## Using the TRUNC Function

The **TRUNC function** (short for truncate) is very similar to INT. It also removes the decimal portion from a number. The difference is that TRUNC simply cuts off the decimal without rounding.

In most cases, INT and TRUNC will give the same result for removing time from a date, since times are always stored as positive decimal numbers.

To use TRUNC:

- Select a blank cell
- Enter the formula
`=TRUNC(A2)`

where A2 contains the date/time - Hit Enter to get the date without the time

For example:

Date/Time Value | Formula | Date Only |
---|---|---|

8/22/2023 9:15 AM | =TRUNC(A2) | 8/22/2023 |

2/5/2024 11:59 PM | =TRUNC(A3) | 2/5/2024 |

### Syntax

```
TRUNC(number, [num_digits])
```

- number is the value to truncate
- num_digits is optional and specifies how many decimal places to keep. For removing time, you can omit this.

### TRUNC vs INT

While TRUNC and INT often give the same results, especially when dealing with positive numbers like date/time values, there is one key difference:

**INT rounds down to the nearest integer less than or equal to the given number**. So negative numbers get rounded up towards zero.**TRUNC simply cuts off the decimal part without any rounding**. Negative numbers stay negative.

Here are some examples to illustrate:

Value | INT(value) | TRUNC(value) |
---|---|---|

5.8 | 5 | 5 |

-5.8 | -5 | -5 |

-5.2 | -5 | -5 |

So while both functions work for stripping times from dates, TRUNC is a bit more straightforward since it literally just truncates the decimal. INT does some rounding first.

In general, use TRUNC when you simply want to cut off the decimal part, and INT when you want the nearest integer less than or equal to the number.

## Using Formatting

The above formulas work great when you need to use the date-only value in other formulas or calculations. But if you simply want to visually display the date without the time, you can use **cell formatting** instead.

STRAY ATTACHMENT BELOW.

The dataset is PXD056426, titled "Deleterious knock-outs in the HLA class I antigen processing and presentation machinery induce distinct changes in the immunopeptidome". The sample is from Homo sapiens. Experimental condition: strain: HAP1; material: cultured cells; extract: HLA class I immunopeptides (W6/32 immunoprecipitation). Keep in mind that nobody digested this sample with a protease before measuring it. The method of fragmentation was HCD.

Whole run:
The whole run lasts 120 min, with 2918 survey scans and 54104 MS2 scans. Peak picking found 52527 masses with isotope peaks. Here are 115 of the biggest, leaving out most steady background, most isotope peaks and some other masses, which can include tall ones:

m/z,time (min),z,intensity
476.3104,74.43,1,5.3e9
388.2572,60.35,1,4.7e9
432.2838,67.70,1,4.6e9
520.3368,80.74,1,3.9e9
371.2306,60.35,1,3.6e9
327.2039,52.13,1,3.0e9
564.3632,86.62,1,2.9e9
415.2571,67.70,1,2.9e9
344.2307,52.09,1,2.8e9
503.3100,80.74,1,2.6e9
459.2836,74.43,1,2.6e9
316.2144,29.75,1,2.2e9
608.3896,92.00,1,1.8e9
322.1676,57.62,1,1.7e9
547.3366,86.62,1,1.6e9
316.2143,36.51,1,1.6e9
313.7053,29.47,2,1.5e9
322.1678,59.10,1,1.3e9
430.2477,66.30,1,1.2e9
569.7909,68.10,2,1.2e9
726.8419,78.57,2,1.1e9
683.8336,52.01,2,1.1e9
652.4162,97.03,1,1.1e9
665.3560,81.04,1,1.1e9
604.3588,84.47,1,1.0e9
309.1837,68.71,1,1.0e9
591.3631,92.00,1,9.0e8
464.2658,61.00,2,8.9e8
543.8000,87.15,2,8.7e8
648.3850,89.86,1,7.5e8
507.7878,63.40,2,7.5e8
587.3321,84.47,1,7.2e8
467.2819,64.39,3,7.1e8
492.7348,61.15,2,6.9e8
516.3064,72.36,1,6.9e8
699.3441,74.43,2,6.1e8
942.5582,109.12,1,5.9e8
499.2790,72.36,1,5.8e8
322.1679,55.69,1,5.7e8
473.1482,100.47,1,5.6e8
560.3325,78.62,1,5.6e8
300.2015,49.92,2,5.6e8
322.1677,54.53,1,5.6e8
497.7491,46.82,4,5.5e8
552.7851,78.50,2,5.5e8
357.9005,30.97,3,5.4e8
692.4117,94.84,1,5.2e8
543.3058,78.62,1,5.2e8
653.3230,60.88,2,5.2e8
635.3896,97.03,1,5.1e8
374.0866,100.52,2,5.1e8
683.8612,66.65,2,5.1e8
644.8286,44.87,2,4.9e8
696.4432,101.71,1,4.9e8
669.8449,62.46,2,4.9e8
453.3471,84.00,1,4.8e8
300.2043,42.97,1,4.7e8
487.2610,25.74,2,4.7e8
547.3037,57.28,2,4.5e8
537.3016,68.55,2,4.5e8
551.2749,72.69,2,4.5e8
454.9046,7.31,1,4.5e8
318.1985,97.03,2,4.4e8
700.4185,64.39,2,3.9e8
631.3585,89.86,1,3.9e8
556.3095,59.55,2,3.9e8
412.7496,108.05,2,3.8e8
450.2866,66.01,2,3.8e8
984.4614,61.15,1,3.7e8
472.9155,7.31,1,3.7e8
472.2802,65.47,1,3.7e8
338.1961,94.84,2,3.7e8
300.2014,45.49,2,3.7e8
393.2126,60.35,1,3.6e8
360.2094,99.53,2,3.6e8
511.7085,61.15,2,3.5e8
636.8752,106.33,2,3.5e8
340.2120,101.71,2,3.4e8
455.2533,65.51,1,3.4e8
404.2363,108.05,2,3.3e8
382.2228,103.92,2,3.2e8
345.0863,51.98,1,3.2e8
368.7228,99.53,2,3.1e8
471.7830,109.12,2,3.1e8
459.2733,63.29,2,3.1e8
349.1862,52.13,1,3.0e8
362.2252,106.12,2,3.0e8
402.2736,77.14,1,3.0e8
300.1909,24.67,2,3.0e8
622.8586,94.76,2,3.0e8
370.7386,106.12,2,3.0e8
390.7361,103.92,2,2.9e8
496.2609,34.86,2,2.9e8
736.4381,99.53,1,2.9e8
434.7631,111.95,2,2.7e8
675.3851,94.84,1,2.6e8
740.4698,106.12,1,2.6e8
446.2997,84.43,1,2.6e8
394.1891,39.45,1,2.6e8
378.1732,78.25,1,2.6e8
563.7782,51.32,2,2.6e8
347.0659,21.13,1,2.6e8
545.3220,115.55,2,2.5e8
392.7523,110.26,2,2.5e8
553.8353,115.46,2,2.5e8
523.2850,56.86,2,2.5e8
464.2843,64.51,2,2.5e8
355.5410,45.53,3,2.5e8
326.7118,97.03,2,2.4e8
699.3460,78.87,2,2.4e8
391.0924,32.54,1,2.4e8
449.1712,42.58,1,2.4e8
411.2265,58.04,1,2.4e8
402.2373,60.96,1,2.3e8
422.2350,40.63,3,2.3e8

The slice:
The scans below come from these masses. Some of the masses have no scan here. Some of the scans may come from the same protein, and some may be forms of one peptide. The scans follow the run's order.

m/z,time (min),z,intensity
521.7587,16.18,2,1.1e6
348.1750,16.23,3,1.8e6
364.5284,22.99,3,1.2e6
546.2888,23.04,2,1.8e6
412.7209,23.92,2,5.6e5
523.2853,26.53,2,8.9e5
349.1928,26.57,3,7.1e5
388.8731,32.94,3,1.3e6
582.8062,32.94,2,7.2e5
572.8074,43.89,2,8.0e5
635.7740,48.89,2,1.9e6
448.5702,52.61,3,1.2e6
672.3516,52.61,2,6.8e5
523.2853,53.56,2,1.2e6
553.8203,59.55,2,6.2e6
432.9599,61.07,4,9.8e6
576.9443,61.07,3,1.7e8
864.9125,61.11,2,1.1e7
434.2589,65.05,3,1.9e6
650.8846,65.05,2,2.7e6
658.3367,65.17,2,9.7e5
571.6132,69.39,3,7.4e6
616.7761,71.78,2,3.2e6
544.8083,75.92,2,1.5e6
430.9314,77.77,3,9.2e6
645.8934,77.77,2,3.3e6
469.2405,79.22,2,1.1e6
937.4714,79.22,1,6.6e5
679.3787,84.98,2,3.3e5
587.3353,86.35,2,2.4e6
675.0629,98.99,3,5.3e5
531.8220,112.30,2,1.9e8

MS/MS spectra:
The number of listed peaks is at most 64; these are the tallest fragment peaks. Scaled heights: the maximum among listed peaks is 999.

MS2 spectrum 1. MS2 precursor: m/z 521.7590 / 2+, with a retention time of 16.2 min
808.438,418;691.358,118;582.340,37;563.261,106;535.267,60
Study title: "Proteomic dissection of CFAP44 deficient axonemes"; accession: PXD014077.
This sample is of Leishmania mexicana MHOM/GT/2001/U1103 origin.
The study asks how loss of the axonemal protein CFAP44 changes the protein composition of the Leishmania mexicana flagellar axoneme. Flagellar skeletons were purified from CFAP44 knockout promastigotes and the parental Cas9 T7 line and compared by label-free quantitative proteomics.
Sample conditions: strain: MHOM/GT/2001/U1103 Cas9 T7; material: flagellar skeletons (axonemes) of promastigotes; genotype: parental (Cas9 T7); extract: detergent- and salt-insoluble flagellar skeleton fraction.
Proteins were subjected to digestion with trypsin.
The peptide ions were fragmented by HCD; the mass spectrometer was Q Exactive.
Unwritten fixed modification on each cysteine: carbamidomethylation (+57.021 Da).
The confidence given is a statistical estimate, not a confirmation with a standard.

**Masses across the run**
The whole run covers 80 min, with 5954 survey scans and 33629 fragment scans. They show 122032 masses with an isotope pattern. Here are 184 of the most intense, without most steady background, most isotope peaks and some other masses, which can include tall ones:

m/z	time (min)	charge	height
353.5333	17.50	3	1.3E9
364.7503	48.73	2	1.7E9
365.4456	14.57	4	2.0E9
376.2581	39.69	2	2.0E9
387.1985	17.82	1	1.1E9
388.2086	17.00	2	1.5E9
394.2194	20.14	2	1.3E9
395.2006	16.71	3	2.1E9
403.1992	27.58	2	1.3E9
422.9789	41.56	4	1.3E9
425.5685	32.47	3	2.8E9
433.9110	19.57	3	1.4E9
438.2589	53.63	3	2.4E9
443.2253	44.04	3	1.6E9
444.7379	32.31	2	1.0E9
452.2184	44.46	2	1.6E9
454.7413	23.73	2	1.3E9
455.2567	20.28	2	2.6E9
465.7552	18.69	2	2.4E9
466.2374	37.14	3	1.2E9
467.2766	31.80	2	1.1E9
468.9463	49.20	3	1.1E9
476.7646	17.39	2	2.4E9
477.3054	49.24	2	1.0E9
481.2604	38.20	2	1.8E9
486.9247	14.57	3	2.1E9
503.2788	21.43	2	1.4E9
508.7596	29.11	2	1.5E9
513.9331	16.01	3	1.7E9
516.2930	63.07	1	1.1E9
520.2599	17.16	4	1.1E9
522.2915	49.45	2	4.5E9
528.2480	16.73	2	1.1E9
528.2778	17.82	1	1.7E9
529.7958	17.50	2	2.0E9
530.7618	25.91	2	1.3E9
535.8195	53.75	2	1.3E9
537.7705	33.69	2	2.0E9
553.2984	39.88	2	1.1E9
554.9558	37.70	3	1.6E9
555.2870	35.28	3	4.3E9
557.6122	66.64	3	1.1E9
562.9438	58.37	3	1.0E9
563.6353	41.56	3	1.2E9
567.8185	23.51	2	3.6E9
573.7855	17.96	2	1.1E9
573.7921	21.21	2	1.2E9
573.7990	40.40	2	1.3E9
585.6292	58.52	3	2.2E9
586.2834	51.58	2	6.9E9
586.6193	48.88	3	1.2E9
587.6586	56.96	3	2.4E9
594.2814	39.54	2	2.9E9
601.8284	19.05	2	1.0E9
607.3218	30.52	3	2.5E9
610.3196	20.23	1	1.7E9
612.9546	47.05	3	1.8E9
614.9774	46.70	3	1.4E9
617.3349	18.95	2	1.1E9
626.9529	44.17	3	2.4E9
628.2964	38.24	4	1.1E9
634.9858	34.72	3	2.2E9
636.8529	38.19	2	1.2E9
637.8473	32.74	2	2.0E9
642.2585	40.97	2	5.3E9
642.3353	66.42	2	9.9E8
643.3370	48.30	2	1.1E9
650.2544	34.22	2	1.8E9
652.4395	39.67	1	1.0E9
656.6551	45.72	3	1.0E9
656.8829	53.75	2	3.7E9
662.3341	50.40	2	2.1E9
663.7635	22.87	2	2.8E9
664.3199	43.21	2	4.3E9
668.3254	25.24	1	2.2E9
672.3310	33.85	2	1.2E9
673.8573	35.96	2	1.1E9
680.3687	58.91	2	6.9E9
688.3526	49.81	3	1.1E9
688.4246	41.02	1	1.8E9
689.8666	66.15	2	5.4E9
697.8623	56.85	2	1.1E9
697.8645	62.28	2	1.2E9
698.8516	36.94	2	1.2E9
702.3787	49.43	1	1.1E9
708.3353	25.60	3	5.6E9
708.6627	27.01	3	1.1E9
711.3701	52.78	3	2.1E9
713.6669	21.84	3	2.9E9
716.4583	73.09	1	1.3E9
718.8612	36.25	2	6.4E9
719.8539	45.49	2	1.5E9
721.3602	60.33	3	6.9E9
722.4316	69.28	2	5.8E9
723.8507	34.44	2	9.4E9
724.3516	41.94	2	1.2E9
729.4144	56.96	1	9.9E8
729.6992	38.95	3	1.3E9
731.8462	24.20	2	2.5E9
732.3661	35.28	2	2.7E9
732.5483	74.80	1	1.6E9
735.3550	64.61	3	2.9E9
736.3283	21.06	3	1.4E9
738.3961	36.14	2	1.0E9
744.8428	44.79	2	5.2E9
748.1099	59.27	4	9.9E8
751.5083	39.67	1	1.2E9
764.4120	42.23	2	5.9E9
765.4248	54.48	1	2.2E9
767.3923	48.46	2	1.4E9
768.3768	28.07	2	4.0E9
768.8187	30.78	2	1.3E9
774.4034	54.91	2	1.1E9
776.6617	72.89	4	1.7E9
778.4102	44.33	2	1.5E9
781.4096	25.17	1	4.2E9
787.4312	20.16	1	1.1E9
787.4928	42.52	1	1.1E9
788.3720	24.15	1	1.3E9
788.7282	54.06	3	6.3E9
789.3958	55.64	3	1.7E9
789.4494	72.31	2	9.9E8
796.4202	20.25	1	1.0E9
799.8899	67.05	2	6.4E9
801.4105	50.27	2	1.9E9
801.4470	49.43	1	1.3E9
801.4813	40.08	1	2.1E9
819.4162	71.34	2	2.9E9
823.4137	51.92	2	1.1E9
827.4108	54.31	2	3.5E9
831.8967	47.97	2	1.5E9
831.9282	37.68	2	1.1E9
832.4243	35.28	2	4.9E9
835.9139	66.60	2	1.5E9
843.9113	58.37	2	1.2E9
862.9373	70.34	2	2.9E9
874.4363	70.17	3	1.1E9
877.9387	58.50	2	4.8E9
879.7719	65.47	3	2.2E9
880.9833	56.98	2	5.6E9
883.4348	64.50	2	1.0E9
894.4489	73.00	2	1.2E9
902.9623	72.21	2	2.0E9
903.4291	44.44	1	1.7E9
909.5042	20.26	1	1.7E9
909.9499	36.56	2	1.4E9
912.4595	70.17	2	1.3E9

Here’s how:

- Select the cell(s) containing the date/time values you want to format
- Right-click and choose Format Cells (or use the Ctrl+1 keyboard shortcut)
- In the Format Cells dialog box, pick Date from the Category list
- Choose the date format you want from the Type list on the right
- Click OK to apply the formatting

The original cell value won’t change (it will still contain both date and time) but it will display visually as just the date.

You can also quickly apply date formatting using the keyboard shortcut **Ctrl+Shift+#**. This applies the default date format for your locale.

### Changing the Default Date Format

If you don’t like Excel’s default date format, you can change it:

- Go to File > Options
- Select Advanced on the left
- Scroll down to the “When calculating this workbook” section
- Choose the date format you prefer from the “Use this date system” dropdown
- Click OK

Now when you apply date formatting, it will use your preferred format by default.

### Using Custom Date Formats

In addition to Excel’s built-in date formats, you can create your own custom date formats:

- Select the cell(s) you want to format
- Press Ctrl+1 to open the Format Cells dialog
- On the Number tab, choose Custom from the Category list
- In the Type box, create your custom format using the following codes:
- d for day number
- dd for two-digit day
- ddd for three-letter day abbreviation
- dddd for full day name
- m for month number
- mm for two-digit month
- mmm for three-letter month abbreviation
- mmmm for full month name
- yy for two-digit year
- yyyy for four-digit year

- Click OK to apply your custom format

For example, to display dates as “Mon, Jun 15, 2023” you would use the custom format `ddd, mmm d, yyyy`

.

Custom formats give you complete control over how Excel displays your dates.

## Calculating Elapsed Days

Finally, since Excel stores dates as sequential numbers, you can calculate the number of days between two dates by simply subtracting.